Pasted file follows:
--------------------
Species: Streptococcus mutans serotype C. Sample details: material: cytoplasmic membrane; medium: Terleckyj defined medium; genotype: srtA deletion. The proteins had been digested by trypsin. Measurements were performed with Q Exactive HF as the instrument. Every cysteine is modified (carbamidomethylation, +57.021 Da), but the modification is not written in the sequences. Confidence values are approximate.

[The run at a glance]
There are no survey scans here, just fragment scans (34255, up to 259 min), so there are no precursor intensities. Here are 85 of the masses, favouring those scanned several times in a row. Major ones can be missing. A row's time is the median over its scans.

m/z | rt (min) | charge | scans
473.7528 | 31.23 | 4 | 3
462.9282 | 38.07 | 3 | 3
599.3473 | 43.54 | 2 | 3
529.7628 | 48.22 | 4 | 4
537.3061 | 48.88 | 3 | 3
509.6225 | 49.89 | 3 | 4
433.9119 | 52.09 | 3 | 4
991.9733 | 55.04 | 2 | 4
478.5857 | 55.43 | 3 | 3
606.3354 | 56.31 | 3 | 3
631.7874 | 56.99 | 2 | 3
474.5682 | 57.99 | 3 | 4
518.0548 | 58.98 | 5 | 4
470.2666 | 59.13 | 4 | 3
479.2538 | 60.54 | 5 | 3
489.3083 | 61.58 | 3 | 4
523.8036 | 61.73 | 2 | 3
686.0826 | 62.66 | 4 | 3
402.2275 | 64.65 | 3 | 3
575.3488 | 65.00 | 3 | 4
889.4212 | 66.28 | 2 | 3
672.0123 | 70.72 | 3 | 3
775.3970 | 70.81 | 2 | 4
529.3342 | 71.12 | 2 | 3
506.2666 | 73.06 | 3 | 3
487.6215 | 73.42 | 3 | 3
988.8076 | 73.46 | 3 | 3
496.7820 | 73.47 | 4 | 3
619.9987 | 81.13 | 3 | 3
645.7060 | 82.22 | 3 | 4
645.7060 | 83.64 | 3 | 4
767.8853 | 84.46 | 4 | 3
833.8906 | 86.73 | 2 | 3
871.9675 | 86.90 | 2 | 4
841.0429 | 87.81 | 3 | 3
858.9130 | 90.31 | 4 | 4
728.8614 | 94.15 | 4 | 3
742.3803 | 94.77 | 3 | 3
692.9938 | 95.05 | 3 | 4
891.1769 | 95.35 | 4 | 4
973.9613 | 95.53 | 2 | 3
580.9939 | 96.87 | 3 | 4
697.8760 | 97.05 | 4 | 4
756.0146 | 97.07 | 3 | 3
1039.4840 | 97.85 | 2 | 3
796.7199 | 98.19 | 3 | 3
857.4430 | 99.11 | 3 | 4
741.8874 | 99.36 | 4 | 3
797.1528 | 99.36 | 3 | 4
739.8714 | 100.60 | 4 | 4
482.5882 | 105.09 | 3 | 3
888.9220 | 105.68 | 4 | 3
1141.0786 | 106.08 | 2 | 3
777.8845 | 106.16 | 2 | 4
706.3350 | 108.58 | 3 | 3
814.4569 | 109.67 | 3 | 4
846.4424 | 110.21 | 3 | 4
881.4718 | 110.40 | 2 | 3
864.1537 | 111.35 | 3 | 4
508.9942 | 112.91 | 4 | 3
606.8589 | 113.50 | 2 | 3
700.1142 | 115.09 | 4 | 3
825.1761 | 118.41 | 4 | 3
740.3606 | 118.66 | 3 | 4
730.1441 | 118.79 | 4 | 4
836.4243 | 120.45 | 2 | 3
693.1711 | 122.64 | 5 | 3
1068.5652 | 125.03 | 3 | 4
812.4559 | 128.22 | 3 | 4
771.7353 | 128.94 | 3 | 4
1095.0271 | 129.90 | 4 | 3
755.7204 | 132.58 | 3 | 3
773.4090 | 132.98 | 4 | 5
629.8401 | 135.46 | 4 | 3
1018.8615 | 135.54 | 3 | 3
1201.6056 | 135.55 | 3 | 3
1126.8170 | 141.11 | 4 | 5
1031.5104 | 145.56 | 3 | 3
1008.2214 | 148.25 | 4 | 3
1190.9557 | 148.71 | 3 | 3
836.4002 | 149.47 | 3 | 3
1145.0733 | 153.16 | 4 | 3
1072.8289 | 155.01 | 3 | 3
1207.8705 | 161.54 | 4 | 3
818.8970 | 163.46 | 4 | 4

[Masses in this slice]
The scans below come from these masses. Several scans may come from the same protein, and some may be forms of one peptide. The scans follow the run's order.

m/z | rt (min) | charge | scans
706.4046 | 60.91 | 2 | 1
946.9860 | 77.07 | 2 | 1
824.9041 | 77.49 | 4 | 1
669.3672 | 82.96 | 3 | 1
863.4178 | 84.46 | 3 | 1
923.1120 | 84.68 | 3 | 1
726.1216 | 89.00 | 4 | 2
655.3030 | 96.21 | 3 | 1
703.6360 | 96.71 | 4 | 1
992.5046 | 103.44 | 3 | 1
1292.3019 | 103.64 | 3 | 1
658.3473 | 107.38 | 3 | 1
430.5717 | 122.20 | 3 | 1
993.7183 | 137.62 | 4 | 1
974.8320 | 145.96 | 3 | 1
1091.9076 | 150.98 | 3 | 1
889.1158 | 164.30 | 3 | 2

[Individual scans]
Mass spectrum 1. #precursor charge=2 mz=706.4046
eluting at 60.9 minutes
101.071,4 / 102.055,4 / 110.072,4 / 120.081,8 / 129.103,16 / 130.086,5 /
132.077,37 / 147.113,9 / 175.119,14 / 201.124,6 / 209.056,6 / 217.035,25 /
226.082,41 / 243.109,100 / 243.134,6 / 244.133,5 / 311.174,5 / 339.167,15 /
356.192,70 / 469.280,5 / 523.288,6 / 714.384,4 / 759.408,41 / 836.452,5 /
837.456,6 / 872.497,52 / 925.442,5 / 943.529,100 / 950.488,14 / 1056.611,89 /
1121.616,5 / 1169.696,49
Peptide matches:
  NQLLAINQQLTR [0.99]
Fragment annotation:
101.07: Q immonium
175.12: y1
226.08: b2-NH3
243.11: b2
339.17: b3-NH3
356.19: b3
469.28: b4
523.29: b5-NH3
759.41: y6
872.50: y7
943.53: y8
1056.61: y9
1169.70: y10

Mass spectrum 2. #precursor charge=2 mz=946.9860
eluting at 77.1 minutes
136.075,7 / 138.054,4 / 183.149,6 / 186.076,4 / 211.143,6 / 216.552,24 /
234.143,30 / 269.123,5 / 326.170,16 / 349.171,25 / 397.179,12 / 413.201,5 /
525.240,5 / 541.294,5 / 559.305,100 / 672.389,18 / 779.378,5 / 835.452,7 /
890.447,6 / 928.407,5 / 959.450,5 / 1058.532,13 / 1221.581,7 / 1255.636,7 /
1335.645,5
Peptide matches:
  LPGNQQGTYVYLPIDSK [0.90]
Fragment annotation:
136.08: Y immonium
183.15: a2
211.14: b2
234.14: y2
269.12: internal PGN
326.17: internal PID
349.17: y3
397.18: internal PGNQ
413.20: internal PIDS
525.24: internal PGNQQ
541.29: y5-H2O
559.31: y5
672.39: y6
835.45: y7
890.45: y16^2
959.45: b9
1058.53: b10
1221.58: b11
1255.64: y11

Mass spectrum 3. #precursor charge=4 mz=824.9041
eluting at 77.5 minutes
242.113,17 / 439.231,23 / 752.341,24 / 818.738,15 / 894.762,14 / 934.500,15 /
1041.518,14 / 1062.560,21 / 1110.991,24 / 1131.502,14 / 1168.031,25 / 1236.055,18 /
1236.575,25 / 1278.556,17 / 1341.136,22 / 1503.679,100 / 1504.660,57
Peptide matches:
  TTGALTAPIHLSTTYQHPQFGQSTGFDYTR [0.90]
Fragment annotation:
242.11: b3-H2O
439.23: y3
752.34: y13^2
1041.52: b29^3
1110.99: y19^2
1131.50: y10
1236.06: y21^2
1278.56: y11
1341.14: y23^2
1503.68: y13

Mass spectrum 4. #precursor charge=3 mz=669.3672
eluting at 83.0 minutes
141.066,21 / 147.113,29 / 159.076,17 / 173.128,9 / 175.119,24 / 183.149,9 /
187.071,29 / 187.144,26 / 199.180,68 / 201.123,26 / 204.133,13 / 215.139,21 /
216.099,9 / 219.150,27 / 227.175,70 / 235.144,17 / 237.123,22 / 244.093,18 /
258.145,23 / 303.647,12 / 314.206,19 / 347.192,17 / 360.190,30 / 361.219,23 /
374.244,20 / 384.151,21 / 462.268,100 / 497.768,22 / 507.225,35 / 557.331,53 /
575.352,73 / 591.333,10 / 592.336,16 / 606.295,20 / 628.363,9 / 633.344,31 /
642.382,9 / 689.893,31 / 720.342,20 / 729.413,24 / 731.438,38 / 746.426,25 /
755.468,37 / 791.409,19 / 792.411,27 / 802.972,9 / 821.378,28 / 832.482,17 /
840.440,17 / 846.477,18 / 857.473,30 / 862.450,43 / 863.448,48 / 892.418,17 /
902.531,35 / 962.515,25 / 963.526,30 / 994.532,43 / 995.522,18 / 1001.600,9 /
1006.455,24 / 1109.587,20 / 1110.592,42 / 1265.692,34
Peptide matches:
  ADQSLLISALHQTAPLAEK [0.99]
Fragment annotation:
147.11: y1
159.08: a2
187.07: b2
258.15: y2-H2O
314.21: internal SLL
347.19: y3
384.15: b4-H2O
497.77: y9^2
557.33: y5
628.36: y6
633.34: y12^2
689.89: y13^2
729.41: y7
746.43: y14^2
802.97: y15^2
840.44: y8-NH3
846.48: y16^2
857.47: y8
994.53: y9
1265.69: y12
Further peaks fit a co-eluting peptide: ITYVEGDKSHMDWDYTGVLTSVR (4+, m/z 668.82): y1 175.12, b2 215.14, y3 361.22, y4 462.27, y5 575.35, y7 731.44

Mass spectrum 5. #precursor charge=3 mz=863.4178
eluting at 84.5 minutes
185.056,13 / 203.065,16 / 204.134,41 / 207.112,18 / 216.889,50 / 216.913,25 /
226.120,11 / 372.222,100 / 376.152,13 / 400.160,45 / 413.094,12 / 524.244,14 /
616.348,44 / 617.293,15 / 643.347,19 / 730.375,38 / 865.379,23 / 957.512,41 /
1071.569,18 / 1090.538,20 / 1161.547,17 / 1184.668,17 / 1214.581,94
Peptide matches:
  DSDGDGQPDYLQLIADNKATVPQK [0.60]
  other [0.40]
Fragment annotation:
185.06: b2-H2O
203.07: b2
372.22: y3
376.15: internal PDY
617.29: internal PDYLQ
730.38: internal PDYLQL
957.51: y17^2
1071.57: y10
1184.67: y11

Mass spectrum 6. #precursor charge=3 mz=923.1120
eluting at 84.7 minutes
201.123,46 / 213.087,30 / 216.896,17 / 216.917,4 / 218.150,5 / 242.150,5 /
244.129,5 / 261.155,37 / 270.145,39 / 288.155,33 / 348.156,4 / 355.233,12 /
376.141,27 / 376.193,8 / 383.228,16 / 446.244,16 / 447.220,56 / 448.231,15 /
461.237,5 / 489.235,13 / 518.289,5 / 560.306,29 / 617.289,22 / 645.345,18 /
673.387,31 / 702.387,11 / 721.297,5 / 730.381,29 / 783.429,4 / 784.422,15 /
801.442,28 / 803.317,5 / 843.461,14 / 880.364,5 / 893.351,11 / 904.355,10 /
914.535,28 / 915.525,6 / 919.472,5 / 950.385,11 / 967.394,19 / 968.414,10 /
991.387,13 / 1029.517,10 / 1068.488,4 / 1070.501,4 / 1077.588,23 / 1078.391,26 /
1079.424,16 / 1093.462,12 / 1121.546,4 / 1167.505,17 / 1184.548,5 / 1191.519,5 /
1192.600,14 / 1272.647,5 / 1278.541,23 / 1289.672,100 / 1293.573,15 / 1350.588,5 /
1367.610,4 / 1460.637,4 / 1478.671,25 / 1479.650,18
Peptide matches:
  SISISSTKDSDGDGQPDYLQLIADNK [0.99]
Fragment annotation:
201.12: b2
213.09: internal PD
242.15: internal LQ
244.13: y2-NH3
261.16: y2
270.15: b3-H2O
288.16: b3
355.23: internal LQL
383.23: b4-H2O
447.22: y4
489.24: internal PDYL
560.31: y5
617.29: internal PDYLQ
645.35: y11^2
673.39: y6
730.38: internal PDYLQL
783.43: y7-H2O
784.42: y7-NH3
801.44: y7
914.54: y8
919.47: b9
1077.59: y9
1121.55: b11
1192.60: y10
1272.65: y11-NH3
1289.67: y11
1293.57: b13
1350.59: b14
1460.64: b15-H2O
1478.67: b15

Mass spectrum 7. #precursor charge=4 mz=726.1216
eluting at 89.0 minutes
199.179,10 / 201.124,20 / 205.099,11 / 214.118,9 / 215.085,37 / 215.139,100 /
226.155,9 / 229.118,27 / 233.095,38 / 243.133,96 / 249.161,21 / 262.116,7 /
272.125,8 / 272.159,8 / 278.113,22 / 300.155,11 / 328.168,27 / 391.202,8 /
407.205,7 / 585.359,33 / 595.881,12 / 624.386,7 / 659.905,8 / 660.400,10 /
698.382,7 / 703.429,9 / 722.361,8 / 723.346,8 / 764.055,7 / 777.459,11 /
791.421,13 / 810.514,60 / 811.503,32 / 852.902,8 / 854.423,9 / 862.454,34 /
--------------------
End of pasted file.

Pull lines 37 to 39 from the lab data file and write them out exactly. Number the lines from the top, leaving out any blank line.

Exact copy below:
833.8906 | 86.73 | 2 | 3
871.9675 | 86.90 | 2 | 4
841.0429 | 87.81 | 3 | 3